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by Frederick Forsyth
Corgi, August 2007
464 pages
6.99 GBP
ISBN: 0552155047

Buy in the UK | Buy in Canada

Now out in paperback, Frederick Forsyth’s THE AFGHAN is a story as convoluted as an Al-Qaeda operation. Spanning its global network, from Afghanistan to Indonesia to the Caribbean, Forsyth has attempted to show the range and depth of this contemporary terrorist organization; however, in doing so, he has also created a story that stretches the imagination, relying heavily on coincidence to carry his plot forward.

In an accidental discovery and capture of an Al-Qaeda computer in Pakistan, the British and American intelligence services have also discovered reference to a forthcoming Al-Qaeda event that must be stopped at all costs. The only problem is that all the details are unknown and unknowable due to an inability to infiltrate the terrorist group. As a result of their desperation, the intelligence teams decide to replace a captured Taliban prisoner at Gitmo (“the Afghan”) with a former British SAS officer.

This is just the first of many unbelievable plot devices employed by Forsyth in this thriller. Others are even more belief-defying, include the following: the replacement SAS officer once saved the Afghan’s life, Ayman al-Zawahiri (Al Qaeda’s number two man) was the doctor present when the Afghan was saved, a plane crashes into the safe house where the real prisoner is being held, and more.

There are also plenty of smaller mistakes among the voluminous detail employed in this book. There are plot developments that are accidentally dropped (stored weapons never recovered), military terminology that is incorrect (for those who relish the fine detail), and a grounding in current events that make important players obsolete as they are replaced by new ones (John Negroponte, the former director of national intelligence, is one example).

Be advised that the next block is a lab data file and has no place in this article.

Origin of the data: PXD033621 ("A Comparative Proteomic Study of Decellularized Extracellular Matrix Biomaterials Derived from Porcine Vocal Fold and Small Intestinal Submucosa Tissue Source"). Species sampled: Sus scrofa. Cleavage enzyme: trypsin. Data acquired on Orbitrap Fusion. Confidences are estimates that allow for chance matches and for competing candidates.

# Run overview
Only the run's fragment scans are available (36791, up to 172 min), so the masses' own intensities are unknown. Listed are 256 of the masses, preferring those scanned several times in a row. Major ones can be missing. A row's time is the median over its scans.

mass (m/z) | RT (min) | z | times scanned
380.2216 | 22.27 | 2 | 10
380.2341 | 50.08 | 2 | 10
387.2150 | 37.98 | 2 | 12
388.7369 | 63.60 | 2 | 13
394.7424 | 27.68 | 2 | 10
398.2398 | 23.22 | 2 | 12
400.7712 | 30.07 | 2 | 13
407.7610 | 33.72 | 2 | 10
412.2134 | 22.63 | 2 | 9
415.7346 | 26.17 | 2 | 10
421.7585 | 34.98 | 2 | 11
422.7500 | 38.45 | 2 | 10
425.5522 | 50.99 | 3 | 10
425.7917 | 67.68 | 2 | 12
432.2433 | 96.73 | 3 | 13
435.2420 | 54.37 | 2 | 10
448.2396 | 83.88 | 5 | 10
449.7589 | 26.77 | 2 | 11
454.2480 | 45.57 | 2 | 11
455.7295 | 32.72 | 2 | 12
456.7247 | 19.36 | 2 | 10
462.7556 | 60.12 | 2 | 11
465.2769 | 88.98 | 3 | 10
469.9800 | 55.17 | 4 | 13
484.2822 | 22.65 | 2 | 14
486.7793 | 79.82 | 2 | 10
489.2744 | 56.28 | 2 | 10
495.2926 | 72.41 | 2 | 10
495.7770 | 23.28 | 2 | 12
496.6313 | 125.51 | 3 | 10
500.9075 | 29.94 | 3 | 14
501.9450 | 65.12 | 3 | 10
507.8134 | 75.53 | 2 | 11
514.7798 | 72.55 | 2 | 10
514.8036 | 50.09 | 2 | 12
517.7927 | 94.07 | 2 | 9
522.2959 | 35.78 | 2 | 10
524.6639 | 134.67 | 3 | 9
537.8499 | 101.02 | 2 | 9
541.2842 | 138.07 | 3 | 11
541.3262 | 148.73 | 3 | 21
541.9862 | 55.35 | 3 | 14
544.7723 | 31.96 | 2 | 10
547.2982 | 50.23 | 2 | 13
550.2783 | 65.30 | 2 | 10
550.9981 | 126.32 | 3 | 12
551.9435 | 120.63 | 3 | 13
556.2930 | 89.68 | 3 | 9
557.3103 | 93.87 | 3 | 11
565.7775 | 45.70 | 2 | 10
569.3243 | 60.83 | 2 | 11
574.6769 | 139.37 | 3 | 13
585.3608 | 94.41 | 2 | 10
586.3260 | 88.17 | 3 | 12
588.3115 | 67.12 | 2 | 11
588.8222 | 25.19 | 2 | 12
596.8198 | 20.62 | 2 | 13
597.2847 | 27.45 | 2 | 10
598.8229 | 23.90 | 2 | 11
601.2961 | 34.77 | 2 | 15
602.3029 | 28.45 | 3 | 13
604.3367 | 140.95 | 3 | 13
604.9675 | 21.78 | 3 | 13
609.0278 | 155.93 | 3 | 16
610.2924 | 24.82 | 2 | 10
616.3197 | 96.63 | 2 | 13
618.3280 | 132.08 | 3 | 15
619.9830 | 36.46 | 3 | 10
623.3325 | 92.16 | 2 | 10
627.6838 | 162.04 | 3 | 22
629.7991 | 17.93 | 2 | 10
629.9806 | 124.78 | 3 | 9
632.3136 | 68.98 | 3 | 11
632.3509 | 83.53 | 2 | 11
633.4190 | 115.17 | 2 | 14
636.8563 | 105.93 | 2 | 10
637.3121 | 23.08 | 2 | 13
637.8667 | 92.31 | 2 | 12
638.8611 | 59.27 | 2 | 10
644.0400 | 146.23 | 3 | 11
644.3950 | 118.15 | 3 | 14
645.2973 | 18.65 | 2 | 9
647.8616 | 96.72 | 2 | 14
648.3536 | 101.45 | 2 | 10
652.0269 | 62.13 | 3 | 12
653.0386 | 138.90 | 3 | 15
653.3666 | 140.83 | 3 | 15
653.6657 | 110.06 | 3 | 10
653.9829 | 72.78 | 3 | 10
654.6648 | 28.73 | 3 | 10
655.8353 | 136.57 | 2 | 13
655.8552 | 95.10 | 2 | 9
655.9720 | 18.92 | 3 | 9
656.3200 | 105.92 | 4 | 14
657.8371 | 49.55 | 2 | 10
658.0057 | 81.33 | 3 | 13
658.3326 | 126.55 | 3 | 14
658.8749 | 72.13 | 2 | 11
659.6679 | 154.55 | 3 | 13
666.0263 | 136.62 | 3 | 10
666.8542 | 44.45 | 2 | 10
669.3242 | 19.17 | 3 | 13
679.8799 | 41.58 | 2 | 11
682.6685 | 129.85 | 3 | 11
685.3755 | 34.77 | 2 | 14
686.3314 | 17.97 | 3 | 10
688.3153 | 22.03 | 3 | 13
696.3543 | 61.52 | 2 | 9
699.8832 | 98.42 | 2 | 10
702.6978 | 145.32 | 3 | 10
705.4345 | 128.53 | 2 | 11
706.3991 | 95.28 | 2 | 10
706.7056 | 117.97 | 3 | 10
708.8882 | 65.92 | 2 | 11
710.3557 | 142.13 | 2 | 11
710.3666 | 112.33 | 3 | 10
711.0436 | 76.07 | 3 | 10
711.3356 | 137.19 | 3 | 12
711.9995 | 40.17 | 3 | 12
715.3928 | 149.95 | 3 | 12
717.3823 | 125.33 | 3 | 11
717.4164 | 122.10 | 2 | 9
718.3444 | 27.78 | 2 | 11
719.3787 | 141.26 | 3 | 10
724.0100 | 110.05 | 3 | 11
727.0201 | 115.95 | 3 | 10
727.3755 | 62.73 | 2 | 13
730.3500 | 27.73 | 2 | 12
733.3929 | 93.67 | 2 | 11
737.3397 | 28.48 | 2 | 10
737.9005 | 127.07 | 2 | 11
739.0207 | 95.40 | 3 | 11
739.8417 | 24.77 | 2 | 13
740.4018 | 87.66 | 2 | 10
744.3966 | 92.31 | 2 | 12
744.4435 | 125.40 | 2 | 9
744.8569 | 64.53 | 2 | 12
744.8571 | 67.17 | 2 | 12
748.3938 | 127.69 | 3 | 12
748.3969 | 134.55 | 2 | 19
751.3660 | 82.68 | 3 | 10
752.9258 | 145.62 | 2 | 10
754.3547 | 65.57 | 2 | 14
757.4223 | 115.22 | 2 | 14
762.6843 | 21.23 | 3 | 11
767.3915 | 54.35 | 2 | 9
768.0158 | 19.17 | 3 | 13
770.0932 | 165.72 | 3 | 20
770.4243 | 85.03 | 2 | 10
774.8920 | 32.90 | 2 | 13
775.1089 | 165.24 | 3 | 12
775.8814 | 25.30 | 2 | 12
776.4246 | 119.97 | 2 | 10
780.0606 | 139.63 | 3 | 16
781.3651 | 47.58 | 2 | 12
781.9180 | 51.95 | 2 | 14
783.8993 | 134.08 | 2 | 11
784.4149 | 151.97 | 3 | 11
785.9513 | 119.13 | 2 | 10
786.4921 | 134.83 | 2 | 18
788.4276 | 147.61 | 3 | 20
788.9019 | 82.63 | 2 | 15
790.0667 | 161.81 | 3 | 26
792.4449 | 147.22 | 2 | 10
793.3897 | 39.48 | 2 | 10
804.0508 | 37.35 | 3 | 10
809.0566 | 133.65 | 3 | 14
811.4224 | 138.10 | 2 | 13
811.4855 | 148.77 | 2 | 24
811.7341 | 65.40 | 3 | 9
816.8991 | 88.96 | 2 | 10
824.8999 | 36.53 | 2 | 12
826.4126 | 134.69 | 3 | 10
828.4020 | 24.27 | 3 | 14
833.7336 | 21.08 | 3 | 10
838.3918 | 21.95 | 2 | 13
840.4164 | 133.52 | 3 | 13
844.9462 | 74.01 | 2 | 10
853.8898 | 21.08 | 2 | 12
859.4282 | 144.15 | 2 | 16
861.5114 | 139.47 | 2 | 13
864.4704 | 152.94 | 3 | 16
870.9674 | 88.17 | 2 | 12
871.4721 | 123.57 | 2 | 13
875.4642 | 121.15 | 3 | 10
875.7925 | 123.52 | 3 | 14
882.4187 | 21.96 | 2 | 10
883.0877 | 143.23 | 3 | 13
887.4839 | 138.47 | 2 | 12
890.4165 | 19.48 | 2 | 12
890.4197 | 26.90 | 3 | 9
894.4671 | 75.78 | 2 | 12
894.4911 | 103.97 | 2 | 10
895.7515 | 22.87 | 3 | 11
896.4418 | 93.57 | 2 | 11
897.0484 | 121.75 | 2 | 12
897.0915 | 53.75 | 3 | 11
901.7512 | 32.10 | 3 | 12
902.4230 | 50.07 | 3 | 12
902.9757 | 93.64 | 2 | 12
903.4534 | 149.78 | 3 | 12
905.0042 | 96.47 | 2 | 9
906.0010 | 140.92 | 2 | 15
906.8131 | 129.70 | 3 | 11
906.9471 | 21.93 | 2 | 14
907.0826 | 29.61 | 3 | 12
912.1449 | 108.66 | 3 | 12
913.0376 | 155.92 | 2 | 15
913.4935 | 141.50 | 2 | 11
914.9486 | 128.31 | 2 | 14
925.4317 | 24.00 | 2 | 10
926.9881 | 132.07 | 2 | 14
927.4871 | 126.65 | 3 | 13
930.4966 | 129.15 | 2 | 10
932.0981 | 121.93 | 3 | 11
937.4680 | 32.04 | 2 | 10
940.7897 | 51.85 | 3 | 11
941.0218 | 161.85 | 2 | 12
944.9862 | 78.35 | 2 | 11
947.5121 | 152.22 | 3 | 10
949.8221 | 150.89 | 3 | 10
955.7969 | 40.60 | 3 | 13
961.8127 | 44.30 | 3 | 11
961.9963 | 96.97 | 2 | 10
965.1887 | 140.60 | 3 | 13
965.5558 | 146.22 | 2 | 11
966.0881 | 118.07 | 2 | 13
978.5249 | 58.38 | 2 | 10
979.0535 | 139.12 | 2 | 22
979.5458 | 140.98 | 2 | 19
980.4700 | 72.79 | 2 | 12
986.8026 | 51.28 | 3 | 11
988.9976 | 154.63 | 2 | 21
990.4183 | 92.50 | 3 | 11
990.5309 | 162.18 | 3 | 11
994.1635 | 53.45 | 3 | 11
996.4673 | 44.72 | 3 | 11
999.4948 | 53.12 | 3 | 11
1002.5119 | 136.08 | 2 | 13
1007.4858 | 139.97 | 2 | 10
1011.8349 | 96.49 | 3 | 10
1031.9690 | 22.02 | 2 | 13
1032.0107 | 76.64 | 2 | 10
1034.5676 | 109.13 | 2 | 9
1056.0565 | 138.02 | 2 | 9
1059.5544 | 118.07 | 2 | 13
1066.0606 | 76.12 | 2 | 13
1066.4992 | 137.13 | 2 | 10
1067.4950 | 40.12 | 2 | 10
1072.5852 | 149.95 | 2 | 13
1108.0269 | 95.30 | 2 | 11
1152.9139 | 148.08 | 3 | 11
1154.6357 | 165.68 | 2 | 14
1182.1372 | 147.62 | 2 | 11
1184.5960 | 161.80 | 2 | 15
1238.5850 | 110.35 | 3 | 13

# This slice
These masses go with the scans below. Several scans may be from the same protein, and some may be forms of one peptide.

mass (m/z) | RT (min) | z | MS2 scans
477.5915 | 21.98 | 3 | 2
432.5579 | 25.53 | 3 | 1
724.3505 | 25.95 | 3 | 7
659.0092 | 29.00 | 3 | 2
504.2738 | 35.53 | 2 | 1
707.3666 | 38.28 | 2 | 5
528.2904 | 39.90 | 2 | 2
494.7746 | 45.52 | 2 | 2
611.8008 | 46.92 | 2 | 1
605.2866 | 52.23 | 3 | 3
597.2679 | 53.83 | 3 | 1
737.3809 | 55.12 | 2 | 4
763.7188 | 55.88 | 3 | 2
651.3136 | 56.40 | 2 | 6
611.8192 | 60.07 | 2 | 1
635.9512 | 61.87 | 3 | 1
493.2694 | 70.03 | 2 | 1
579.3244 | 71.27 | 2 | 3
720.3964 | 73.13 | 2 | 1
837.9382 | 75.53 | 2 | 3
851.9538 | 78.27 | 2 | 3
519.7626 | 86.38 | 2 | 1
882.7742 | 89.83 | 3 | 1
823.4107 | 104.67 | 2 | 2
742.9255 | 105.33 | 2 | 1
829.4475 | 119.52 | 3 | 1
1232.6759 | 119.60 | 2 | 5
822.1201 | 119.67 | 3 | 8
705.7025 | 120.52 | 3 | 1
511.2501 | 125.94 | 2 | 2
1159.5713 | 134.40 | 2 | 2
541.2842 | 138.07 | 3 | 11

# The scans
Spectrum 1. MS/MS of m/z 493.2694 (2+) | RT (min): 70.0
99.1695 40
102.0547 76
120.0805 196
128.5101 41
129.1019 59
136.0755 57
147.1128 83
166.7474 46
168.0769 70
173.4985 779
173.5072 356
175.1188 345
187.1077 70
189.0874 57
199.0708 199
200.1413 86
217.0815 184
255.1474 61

Most of all, Forsyth, for all his military and political detail, has created a convoluted story that remains unconvincing. He includes too many tangential references that add nothing to the main plot, throwing in references to Northern Ireland and Kosovo, for example. He takes the story around the globe for little reason. He switches from one piece of the puzzle to another without explanation, all within the space of a few pages, making continuity a real problem for the reader.

In the end, he leaves the reader with a final, climactic scene that seems to come out of nowhere and is unlikely ever to occur in real life. Although readers applaud Forsyth for taking on such contemporary events and organizations, these do not serve him well in THE AFGHAN.

Reviewed by Christine Zibas, August 2007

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Contact: Yvonne Klein (ymk@reviewingtheevidence.com)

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